But people have become increasingly deceitful: words cannot be trusted to disclose the thoughts of the mind and desires of the heart. Thus, the Father will cut through all of this deceit to create in each Christian a clean heart and a pure mind when the Father liberates Israel from indwelling sin and death through filling the Christian with spirit—His divine breath—at the Second Passover. Then there will be no place for the Christian to hide the thoughts of his or her mind, for the body of the Christian will be made subservient to the mind and heart. Whatever the Christian desires to do, the Christian can do. If the Christian desires to keep the commandments, he or she can. If the Christian doesn’t believe God, that unbelief will manifest itself in the acts of the Christian. And what will be seen is that the greater Christian Church, like the nation of the Israel numbered in the census of the second year (Num chap 1), will rebel against God and will perish in Sin. It will be the children of Christendom, most of whom are today in Islam, that will be brought into covenant with the Most High and saved through enduring to the end after the single kingdom of this world is given to the Son of Man halfway through the seven endtime years of tribulation.

But God is not a respecter of persons: Plowing under the ideological cover crop of Islam and turning this cover crop into green manure will cause the world to be bathed in blood. The seven years of the Affliction and the Endurance will be an exceedingly difficult period, for truly two of every three living persons today will die during the first 1260 days, with a third part of the remaining third of humanity certain to perish when Christ returns.

Too many Christians who insist that they are not under the law refuse to believe what Paul wrote: “For all who have sinned [who have transgressed the law] without the law will also perish without the law” (again Rom 2:12). It simply doesn’t matter that they were not under the law. The word or message that Jesus left with His disciples will judge them—and if they come under judgment, they will be condemned. Jesus said, “‘Truly, truly, I say to you, whoever hears my word [—the word of me] and believes Him who sent me has eternal life. He does not come into judgment, but has passed from death to life’” (John 5:24). But hearing the words of Jesus that form His word requires believing the writings of Moses: “‘For if you believed Moses, you would believe me; for he wrote of me. But if you do not believe his writings, how will you believe my words’” (vv. 46–47). The answer is that the person won’t.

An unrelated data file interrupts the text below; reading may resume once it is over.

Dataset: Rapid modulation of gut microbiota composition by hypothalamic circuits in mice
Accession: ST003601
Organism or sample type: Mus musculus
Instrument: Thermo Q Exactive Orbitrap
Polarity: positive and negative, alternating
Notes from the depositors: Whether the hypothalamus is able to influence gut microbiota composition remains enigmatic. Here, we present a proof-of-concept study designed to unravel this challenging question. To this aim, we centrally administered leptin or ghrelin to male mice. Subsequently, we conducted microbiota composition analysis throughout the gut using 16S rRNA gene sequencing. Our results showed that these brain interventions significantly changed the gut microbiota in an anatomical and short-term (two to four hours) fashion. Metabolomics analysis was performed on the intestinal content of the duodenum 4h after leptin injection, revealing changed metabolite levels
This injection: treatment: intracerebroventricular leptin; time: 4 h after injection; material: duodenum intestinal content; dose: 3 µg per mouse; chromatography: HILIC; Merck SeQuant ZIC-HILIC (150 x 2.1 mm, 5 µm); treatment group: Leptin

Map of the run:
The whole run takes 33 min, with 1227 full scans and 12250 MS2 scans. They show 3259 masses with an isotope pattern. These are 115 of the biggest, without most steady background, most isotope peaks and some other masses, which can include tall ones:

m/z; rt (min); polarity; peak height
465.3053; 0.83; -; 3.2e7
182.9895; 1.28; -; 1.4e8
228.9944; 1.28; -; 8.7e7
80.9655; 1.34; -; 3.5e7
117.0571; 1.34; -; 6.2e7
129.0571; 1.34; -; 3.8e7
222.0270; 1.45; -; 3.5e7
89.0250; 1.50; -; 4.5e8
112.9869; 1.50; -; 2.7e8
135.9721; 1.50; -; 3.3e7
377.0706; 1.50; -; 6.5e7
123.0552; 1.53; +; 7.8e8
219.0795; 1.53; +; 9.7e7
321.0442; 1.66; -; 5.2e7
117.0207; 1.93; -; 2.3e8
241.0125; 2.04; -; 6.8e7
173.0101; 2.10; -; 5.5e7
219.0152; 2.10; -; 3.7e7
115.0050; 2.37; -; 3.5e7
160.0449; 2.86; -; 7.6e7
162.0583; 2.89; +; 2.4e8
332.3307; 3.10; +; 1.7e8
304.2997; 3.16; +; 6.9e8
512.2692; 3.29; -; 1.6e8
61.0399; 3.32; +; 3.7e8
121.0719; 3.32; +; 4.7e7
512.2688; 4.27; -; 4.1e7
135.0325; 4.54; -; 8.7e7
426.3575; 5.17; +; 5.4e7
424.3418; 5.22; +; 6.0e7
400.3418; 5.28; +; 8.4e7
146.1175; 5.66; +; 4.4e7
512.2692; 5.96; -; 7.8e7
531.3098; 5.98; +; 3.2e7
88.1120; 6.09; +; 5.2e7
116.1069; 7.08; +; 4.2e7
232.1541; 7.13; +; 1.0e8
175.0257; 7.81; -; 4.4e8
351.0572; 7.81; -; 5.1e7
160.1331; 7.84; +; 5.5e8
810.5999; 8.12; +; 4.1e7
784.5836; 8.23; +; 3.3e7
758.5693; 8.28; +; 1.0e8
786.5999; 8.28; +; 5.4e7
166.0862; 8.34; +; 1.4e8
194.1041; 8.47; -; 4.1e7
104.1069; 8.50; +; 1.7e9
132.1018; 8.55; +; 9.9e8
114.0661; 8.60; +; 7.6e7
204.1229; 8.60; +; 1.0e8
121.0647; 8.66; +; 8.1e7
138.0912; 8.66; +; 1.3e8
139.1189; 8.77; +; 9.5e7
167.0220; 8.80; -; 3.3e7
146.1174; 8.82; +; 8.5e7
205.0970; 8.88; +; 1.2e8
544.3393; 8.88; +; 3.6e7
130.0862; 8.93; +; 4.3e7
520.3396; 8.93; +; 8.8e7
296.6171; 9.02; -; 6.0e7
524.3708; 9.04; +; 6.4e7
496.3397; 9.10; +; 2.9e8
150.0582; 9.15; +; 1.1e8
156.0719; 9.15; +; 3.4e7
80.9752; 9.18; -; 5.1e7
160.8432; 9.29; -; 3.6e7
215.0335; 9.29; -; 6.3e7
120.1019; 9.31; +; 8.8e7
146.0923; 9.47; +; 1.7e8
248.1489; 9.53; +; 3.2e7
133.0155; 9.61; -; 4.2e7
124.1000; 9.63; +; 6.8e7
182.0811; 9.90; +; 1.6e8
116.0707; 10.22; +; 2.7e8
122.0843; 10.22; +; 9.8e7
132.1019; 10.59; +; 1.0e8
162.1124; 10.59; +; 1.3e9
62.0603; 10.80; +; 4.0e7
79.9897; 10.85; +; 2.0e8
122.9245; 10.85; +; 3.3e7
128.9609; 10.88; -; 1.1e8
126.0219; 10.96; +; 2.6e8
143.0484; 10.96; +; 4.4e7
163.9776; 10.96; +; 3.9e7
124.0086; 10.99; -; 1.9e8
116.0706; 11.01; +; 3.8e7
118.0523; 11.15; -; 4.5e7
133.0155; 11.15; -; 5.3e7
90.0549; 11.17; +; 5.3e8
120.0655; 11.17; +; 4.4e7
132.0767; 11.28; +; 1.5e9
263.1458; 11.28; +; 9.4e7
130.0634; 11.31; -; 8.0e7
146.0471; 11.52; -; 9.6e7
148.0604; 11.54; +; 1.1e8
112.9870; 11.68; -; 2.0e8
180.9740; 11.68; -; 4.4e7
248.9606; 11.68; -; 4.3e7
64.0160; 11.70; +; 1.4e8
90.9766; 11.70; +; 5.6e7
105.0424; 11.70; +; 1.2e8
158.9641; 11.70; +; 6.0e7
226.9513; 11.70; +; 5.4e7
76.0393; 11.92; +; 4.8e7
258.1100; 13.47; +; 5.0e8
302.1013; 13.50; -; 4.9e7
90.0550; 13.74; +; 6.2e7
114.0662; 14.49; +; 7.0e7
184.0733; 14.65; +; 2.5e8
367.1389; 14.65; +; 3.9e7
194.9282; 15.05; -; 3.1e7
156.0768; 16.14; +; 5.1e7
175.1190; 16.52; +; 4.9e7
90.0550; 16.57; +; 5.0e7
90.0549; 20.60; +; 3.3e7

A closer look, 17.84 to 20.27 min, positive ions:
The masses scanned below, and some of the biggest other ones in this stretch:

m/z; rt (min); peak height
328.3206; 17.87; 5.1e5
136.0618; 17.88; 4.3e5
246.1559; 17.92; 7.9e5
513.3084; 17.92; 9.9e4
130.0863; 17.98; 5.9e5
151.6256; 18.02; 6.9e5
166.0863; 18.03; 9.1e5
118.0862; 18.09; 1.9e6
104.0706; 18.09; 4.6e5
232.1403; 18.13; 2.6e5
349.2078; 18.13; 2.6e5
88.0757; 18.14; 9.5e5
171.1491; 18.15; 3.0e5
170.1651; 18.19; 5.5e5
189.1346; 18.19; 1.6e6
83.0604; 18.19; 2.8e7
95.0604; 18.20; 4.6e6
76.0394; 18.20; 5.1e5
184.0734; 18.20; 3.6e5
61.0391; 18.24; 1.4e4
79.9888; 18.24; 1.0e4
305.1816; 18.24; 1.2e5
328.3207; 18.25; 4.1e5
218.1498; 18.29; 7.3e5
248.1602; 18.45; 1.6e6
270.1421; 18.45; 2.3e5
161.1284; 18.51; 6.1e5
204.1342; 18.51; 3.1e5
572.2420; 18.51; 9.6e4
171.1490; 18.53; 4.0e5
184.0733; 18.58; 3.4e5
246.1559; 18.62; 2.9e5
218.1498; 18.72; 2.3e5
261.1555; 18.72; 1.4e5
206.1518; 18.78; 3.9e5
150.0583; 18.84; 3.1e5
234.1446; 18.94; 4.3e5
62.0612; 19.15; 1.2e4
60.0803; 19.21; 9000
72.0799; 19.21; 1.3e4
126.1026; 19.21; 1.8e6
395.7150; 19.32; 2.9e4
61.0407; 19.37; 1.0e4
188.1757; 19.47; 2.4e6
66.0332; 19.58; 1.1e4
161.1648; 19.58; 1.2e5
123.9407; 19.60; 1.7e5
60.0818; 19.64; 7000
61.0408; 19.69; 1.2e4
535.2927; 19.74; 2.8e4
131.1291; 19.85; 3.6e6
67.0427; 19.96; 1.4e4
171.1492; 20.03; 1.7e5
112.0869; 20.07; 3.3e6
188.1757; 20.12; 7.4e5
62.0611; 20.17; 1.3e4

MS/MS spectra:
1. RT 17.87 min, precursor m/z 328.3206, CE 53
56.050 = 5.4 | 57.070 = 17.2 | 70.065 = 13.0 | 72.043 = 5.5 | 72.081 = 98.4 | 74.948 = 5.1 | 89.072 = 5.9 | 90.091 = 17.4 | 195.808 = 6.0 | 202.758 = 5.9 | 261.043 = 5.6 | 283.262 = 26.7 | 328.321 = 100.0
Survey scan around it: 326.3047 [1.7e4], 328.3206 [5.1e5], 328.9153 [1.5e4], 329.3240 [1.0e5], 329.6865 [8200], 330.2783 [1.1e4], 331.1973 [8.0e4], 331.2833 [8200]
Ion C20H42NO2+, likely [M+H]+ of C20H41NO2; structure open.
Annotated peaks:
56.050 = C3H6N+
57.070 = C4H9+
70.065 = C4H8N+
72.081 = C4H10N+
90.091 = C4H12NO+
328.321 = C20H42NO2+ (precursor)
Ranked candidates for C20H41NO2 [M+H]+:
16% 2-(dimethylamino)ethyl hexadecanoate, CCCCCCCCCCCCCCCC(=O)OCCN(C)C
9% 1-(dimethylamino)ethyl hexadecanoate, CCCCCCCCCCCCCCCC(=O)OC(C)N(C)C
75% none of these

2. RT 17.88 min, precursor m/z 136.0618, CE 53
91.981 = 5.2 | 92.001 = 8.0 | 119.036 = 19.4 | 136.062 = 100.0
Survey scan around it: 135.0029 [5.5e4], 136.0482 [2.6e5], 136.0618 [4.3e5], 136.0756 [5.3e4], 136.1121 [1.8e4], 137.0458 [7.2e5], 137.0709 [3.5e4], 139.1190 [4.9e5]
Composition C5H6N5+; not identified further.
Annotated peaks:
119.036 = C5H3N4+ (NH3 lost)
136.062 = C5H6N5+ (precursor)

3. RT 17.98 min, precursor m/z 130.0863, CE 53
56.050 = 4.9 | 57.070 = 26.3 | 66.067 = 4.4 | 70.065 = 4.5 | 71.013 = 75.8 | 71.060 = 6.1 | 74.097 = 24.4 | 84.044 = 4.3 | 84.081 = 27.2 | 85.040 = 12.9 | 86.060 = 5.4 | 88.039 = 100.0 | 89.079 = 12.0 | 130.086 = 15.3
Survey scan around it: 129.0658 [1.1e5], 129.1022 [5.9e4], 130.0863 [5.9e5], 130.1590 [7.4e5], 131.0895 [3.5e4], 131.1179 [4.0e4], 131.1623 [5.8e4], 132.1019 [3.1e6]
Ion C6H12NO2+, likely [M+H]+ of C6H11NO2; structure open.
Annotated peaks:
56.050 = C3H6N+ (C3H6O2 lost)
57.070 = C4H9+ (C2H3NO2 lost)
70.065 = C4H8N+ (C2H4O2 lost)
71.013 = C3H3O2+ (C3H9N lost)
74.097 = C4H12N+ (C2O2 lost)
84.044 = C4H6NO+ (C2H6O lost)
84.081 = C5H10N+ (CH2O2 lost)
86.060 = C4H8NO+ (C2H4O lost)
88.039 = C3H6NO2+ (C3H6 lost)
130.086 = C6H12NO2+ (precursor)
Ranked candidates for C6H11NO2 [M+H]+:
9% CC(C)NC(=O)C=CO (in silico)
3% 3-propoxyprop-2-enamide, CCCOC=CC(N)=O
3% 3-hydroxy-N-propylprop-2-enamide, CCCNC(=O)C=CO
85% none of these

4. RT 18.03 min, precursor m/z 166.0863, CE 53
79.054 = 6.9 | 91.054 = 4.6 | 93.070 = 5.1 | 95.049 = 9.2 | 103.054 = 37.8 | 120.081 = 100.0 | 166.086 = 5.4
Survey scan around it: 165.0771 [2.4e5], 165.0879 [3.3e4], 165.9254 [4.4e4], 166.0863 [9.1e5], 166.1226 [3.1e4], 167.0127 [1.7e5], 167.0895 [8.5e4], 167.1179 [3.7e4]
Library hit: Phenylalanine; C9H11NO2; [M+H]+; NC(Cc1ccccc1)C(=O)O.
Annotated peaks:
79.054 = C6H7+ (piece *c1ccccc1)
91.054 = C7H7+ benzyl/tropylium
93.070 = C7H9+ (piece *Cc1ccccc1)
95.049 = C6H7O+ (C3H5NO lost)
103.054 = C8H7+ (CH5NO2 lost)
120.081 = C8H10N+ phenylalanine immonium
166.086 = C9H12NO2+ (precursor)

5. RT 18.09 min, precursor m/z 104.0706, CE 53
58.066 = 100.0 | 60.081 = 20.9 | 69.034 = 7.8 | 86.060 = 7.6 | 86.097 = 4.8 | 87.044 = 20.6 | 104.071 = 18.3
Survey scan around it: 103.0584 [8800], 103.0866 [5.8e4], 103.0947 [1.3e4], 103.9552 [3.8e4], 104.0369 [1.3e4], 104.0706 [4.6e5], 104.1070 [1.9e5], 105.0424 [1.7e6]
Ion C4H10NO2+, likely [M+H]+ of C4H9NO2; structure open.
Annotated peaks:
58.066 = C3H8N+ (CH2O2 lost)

A person is no more to God than an uttered word is to a person—and no less. When a person’s words mean something to the person, with the person being careful to utter only the truth, the person can begin to grasp how far humankind has gotten from God; for public discourse today isn’t just filled with lies, but is a lie posing as liberty dressed in multiculturalism.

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"Scripture quotations are from The Holy Bible, English Standard Version, copyright © 2001 by Crossway Bibles, a division of Good News Publishers. Used by permission. All rights reserved."